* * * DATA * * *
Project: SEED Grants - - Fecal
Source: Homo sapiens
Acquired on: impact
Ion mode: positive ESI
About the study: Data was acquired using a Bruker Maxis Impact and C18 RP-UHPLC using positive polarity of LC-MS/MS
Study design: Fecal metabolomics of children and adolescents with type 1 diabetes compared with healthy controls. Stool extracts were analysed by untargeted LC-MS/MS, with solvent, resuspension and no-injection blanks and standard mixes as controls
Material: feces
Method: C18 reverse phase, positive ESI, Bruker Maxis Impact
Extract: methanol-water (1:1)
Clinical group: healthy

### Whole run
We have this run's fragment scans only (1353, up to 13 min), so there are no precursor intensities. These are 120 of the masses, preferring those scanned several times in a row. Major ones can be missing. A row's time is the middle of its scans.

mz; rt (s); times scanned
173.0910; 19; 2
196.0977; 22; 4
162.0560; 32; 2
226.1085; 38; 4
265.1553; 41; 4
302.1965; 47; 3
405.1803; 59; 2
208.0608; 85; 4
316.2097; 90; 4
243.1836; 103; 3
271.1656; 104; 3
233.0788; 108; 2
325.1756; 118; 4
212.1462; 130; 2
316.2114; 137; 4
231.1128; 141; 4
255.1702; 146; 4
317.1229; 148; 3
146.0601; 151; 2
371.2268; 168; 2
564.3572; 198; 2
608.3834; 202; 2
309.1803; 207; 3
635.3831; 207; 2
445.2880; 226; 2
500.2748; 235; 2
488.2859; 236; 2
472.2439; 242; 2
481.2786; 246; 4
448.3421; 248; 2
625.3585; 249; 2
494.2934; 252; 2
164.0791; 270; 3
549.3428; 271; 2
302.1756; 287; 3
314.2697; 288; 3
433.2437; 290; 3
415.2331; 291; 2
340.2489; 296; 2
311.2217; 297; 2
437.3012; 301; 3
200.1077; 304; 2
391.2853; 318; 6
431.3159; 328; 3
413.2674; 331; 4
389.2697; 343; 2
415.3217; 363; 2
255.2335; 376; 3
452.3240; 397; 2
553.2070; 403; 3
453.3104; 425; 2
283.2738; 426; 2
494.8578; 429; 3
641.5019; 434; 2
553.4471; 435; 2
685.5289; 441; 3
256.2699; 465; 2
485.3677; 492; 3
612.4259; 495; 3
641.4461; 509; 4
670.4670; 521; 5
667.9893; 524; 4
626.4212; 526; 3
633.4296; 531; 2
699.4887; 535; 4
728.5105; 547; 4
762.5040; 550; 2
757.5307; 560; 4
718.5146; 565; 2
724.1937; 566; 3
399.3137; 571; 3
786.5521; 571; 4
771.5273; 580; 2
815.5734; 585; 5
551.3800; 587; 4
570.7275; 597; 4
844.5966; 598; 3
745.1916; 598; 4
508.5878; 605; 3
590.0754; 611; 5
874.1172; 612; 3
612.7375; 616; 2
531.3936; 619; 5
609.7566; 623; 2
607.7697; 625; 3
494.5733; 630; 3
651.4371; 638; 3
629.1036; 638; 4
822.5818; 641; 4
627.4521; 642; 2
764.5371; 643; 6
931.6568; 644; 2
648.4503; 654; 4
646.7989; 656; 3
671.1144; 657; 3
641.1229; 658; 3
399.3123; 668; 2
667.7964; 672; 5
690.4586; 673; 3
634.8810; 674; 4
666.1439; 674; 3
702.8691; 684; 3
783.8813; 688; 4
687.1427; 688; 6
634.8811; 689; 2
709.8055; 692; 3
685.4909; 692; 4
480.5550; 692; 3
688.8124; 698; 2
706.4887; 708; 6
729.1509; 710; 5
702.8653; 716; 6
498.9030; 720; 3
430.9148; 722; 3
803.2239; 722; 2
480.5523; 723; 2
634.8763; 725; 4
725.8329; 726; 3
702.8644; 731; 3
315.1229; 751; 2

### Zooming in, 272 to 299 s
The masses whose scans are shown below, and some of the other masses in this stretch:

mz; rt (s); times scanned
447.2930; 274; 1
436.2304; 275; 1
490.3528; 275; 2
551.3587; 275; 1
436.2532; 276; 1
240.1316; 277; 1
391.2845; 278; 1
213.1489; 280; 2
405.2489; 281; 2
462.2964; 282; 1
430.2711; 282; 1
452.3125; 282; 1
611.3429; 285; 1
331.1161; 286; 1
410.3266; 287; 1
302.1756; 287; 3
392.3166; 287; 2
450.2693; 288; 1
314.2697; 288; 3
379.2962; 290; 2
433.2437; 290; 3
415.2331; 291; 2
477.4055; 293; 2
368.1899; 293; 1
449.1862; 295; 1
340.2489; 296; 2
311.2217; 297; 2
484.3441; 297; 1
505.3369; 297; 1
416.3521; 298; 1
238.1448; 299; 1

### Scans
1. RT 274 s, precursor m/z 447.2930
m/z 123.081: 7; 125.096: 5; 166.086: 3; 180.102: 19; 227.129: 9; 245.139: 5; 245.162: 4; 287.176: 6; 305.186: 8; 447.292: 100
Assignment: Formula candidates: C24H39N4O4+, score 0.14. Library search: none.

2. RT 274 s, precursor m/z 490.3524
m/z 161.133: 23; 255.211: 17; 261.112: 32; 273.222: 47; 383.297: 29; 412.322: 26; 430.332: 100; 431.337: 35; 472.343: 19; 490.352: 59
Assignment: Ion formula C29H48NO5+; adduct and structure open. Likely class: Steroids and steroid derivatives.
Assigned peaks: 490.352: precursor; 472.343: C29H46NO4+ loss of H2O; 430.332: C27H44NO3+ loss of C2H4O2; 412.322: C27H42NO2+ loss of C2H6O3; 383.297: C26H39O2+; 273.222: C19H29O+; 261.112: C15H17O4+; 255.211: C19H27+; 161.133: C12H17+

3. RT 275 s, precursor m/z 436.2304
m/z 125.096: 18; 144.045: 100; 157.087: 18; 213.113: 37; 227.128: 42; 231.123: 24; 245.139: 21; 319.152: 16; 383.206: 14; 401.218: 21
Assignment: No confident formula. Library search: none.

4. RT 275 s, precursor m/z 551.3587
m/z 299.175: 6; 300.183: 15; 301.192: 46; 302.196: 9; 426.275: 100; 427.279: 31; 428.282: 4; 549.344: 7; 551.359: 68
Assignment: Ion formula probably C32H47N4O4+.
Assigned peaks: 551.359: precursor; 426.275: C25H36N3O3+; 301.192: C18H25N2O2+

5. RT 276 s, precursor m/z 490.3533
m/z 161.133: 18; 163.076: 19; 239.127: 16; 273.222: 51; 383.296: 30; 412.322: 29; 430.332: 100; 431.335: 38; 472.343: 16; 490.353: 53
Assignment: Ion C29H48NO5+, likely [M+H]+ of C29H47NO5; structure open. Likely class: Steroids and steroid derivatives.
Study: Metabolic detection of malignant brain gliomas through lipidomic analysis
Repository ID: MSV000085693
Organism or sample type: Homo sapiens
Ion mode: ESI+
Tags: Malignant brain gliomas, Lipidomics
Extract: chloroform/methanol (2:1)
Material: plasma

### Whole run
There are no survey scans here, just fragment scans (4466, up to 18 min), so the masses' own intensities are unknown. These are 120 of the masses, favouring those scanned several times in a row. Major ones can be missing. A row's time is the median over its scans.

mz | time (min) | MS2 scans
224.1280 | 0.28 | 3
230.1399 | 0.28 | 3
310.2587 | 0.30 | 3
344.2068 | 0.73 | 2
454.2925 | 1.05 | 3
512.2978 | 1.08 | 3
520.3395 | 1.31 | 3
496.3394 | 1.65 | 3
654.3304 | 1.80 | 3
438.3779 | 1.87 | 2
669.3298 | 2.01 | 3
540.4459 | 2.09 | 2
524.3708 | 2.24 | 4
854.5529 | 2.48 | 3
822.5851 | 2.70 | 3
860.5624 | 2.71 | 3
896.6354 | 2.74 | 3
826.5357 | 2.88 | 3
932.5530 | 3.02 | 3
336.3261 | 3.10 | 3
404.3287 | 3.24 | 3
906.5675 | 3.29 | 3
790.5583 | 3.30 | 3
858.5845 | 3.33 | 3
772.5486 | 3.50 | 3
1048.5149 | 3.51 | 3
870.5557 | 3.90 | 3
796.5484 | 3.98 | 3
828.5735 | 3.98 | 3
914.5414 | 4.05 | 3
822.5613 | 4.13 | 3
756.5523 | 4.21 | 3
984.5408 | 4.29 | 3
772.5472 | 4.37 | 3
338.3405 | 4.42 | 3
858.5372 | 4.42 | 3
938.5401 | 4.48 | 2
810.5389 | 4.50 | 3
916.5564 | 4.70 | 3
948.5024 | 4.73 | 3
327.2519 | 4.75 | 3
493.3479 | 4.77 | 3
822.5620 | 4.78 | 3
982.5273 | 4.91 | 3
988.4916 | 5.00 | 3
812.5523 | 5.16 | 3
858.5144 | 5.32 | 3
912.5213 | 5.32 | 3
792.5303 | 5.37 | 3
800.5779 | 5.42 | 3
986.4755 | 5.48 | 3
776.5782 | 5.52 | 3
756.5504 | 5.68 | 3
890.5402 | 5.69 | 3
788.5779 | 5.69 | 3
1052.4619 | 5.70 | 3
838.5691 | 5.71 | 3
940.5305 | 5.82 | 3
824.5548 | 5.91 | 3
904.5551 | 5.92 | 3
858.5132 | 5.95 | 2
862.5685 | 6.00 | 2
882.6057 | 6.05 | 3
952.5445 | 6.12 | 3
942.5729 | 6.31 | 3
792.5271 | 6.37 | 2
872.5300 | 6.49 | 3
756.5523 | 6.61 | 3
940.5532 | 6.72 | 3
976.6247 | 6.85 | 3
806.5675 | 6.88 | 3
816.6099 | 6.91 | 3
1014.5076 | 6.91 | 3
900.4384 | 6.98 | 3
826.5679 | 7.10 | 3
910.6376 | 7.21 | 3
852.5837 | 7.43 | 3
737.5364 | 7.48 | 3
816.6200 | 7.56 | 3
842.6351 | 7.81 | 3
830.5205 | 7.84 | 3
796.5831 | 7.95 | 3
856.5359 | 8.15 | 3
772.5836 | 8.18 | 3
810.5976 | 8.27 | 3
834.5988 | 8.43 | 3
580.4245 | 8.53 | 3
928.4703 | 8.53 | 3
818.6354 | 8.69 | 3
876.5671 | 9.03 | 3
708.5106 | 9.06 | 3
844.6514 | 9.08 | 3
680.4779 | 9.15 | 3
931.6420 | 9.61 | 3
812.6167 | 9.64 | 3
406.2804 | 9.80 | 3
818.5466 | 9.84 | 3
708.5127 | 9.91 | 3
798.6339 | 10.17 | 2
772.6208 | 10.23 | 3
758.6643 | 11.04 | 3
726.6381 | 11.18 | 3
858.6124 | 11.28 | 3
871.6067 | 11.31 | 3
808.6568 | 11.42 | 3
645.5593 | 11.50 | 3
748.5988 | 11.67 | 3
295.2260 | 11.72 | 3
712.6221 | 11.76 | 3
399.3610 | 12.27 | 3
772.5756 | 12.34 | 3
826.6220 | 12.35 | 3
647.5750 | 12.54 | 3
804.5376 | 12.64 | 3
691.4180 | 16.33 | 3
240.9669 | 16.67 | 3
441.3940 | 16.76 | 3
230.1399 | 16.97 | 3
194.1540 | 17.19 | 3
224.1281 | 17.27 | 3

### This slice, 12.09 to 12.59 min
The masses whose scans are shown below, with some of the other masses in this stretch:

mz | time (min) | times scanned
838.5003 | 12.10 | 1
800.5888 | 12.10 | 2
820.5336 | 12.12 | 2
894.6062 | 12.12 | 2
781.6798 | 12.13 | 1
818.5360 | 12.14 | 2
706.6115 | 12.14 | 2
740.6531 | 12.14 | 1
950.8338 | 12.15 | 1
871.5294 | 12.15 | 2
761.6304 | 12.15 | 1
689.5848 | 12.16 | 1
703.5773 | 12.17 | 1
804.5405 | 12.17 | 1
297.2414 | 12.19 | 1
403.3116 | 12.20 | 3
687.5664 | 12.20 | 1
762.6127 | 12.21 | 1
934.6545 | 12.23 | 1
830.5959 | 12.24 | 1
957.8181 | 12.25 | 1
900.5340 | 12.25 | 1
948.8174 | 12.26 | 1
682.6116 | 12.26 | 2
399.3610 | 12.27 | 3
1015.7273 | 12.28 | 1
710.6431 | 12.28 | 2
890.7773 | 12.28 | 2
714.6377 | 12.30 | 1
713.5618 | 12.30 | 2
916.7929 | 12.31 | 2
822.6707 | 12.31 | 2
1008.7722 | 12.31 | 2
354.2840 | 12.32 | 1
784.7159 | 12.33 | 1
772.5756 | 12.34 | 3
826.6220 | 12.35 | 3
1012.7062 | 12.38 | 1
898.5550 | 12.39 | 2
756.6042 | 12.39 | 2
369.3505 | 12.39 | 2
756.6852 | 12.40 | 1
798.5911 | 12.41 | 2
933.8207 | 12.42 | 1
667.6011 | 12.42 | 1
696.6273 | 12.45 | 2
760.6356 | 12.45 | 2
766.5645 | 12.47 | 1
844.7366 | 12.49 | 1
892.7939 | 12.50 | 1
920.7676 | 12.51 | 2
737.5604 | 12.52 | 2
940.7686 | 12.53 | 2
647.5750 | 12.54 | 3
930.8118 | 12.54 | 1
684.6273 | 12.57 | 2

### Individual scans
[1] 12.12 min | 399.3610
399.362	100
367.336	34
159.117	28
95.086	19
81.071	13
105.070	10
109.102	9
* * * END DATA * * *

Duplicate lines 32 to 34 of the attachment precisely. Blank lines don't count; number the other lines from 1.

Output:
146.0601; 151; 2
371.2268; 168; 2
564.3572; 198; 2